It seems that Russia has started gaining an upper hand over the current Russo-Ukrainian War situation. All thanks to the Russian electronic warfare (EW) systems, suggests some intelligence analysts.
EW plays a prominent role in the Russian Armed Forces, particularly in the army, and has been a largely invisible aspect of Russia’s war against Ukraine. EW is any action involving the use of the electromagnetic spectrum (EM spectrum) or directed energy to control the spectrum, attack an enemy, or impede enemy assaults. It is used by militaries to target communications, radar, or other military and civilian assets, as well as to protect their forces.
In June, the Associated Press (AP) reported that these systems were starting to be used more in fierce fighting in eastern Ukraine, where shorter, easier-to-defend supply lines allowed Russian troops to move electronic warfare gear closer to the battlefield.
“They are jamming everything their systems can reach,” said an official of Aerorozvidka, a reconnaissance team of Ukrainian unmanned aerial vehicle tinkerers, on condition of anonymity due to safety concerns. “We can’t say they dominate, but they hinder us greatly.”
Ukrainian officials told AP that Russian jamming of GPS receivers on drones presented a “pretty severe” threat when it came to unsettling reconnaissance efforts and commanders’ communications with troops.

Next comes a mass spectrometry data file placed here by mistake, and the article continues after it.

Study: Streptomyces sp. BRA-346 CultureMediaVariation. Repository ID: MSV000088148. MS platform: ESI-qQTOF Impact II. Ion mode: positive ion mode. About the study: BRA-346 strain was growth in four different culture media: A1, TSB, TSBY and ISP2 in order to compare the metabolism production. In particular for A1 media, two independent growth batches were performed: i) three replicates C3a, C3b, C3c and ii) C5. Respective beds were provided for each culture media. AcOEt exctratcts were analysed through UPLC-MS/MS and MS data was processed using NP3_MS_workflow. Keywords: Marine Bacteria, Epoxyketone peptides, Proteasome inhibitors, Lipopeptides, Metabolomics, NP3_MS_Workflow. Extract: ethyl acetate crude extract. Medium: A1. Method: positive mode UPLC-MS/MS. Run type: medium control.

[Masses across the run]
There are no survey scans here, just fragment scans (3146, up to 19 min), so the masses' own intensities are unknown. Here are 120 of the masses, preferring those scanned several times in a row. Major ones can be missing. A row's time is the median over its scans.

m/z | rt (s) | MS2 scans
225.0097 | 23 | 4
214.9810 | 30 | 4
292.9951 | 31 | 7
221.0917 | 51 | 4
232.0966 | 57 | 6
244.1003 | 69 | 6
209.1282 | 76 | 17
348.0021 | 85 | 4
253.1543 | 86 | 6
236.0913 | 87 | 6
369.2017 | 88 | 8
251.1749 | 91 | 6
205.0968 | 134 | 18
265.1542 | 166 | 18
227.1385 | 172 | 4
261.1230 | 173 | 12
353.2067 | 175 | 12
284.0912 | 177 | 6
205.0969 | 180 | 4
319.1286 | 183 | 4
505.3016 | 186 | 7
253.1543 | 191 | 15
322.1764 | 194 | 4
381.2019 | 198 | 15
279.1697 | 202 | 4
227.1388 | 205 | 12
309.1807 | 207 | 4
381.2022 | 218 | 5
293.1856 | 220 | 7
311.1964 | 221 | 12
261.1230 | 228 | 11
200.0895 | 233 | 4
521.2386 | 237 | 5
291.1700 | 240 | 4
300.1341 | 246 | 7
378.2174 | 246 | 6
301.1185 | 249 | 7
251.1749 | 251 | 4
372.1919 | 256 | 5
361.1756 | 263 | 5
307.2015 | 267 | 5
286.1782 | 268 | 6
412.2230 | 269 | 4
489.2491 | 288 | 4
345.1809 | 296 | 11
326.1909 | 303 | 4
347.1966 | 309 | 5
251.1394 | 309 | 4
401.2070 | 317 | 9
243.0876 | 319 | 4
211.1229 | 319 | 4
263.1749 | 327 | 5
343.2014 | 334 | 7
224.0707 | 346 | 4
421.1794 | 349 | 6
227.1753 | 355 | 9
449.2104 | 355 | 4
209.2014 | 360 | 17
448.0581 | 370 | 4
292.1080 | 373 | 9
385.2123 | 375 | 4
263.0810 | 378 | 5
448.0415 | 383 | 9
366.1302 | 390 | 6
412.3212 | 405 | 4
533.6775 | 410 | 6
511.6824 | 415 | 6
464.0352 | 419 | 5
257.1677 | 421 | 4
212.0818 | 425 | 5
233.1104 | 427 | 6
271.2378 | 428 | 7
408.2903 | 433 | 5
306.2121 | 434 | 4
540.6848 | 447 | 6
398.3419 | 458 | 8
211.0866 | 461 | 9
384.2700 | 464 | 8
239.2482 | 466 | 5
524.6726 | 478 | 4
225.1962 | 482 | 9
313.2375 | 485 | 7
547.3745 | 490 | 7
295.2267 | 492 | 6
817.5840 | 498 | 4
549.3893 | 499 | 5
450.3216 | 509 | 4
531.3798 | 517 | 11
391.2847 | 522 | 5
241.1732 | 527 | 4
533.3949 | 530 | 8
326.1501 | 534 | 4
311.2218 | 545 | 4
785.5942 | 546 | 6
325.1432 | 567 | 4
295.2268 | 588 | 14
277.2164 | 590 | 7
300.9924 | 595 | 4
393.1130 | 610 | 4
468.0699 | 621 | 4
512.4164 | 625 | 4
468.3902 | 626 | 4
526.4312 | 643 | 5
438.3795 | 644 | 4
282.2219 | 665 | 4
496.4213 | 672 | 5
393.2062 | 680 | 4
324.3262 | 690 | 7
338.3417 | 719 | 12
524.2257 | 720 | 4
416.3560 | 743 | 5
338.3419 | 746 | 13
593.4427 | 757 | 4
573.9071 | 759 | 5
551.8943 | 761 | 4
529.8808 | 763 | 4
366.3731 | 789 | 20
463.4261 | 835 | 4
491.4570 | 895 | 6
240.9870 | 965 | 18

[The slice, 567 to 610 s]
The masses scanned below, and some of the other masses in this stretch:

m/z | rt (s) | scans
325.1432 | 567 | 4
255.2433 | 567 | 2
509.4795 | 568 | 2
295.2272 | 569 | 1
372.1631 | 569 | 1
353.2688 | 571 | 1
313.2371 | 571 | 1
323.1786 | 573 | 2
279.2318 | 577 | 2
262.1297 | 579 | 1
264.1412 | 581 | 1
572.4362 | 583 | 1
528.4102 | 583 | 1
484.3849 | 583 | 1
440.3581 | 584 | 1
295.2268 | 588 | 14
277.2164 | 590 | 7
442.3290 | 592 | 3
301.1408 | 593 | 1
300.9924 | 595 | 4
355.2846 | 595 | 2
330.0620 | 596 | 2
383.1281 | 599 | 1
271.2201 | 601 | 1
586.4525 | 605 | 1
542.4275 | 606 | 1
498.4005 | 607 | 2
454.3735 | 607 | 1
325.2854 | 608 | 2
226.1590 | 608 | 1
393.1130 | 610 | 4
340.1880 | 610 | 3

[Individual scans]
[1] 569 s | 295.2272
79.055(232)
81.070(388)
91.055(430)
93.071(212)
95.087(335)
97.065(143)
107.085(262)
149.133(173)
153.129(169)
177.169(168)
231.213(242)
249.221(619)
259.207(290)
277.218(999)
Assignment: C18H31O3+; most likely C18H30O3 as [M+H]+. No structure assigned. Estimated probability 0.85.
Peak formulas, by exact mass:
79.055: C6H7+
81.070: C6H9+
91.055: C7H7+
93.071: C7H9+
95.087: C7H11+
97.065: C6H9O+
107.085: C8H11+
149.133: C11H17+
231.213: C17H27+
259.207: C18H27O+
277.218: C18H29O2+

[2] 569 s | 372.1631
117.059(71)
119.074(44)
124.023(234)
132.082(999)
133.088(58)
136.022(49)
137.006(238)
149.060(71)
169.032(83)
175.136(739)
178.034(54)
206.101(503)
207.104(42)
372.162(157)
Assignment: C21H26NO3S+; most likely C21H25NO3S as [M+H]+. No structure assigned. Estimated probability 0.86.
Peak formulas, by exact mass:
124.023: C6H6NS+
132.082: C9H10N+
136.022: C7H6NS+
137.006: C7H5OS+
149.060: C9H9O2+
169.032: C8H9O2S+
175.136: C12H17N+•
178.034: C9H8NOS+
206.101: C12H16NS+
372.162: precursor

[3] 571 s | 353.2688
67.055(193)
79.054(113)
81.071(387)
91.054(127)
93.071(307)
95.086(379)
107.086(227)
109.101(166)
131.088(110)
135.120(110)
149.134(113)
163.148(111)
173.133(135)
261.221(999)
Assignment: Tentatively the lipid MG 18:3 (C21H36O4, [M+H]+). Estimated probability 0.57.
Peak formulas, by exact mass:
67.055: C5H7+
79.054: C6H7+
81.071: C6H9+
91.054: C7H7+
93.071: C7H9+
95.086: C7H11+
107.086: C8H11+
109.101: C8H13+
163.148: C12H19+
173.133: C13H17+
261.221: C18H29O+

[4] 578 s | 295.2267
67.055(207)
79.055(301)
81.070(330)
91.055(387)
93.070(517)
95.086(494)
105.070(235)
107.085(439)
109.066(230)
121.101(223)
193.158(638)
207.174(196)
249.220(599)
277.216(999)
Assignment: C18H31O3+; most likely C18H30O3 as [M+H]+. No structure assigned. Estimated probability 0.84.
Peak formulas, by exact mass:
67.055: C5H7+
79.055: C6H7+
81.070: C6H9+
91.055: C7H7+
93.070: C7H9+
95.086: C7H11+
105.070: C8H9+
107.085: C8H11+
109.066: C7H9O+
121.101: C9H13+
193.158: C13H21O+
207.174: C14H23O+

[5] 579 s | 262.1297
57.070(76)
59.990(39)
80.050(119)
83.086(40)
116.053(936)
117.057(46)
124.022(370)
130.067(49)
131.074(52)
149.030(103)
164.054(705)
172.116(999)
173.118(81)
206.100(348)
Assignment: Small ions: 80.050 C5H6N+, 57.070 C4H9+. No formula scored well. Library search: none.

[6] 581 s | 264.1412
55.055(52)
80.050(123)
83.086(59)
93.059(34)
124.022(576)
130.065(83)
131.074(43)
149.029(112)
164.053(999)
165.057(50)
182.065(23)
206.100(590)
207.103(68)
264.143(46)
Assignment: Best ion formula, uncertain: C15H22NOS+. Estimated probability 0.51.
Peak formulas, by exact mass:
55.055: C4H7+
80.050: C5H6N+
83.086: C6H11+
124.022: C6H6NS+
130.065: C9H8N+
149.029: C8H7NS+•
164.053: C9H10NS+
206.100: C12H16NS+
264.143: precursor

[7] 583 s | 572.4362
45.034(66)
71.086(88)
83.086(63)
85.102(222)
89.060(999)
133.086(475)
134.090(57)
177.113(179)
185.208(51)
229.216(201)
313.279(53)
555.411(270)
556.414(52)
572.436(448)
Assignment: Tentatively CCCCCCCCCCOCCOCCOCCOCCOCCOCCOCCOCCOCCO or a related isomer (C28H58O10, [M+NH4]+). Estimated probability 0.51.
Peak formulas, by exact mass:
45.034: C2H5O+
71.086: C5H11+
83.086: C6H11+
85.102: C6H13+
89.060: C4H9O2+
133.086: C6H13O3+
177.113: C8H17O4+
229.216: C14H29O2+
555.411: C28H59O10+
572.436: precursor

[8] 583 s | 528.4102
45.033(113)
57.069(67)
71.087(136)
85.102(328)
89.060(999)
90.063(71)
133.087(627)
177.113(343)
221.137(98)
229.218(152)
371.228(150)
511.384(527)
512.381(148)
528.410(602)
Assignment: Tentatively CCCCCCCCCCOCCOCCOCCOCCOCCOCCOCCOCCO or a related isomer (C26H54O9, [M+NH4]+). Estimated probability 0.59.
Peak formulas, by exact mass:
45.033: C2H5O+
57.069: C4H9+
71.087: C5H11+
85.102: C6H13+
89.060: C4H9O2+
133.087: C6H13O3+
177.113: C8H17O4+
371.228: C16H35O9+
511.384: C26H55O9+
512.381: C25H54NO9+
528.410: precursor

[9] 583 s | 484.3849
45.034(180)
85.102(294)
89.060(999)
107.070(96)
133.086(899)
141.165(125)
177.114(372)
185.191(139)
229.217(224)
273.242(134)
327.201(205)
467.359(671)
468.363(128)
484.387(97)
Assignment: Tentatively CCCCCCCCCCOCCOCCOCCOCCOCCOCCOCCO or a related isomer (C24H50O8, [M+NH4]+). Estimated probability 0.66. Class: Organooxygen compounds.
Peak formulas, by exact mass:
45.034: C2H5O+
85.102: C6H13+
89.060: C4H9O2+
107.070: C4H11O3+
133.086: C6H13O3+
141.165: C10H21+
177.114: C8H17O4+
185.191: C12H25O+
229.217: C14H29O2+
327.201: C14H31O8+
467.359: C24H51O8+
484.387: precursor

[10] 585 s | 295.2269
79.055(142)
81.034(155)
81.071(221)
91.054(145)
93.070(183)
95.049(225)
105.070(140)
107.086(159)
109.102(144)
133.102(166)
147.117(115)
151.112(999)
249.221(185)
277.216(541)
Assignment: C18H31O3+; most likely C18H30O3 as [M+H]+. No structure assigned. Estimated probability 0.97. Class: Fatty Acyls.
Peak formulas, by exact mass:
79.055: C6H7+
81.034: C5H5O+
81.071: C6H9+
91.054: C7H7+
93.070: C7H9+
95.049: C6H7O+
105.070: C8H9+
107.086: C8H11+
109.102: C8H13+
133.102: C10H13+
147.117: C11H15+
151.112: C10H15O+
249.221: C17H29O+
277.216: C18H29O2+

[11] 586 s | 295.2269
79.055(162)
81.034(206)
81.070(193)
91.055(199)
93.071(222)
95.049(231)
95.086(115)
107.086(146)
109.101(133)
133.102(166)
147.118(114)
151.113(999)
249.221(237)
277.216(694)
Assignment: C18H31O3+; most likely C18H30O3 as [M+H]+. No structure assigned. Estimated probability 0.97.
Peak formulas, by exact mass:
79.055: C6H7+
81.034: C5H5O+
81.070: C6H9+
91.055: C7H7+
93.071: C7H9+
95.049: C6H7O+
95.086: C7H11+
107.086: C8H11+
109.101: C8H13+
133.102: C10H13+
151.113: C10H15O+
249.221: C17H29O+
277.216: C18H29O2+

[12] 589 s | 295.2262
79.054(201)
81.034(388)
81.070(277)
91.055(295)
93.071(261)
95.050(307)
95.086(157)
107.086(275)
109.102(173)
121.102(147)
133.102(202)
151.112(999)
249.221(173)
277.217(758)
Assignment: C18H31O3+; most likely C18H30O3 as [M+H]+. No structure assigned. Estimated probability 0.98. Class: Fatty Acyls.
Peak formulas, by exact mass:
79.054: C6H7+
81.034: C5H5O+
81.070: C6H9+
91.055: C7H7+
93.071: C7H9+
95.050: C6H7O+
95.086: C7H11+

Now, a new analysis published in Spectrum, a news publication produced by the Institute of Electrical and Electronics Engineers (IEEE), disputes that while Russian EW was a no-show early in the conflict, it is now helping Russia to gain an upper hand.
“Experts have long touted Russia as having some of the most experienced and best-equipped EW units in the world. So in the early days of the 24 February invasion, analysts expected Russian forces to quickly gain control of, and then dominate, the electromagnetic spectrum,” writes Bryan Clark, Director of the Hudson Institute’s Center for Defense Concepts and Technology, for Spectrum.
“But after nearly a decade of rehearsals in eastern Ukraine,” Clark continues, “when the latest escalation and invasion began in February, Russian EW was a no-show.”
With Russia now having consolidated control in Ukraine’s east and south due to fewer soldiers, weapons, and time, it has started using its EW systems to guide artillery and rocket strikes and gradually resort to “siege tactics” around Ukrainian cities, writes Clark.
Blocking radar communications of Ukrainian drones, interception techniques, as well as unofficial hacking efforts have allowed Russia to gain an advantage over Ukraine.
“Russia is on top of the EW war now only because its lighting assault became a pulverizing slog. The situation could quickly flip if Kyiv’s troops, with western support, regain control of Ukraine’s skies, where they could electronically and physically disrupt the management and logistics that keep Russia’s rickety war machine trundling along,” concludes Clark.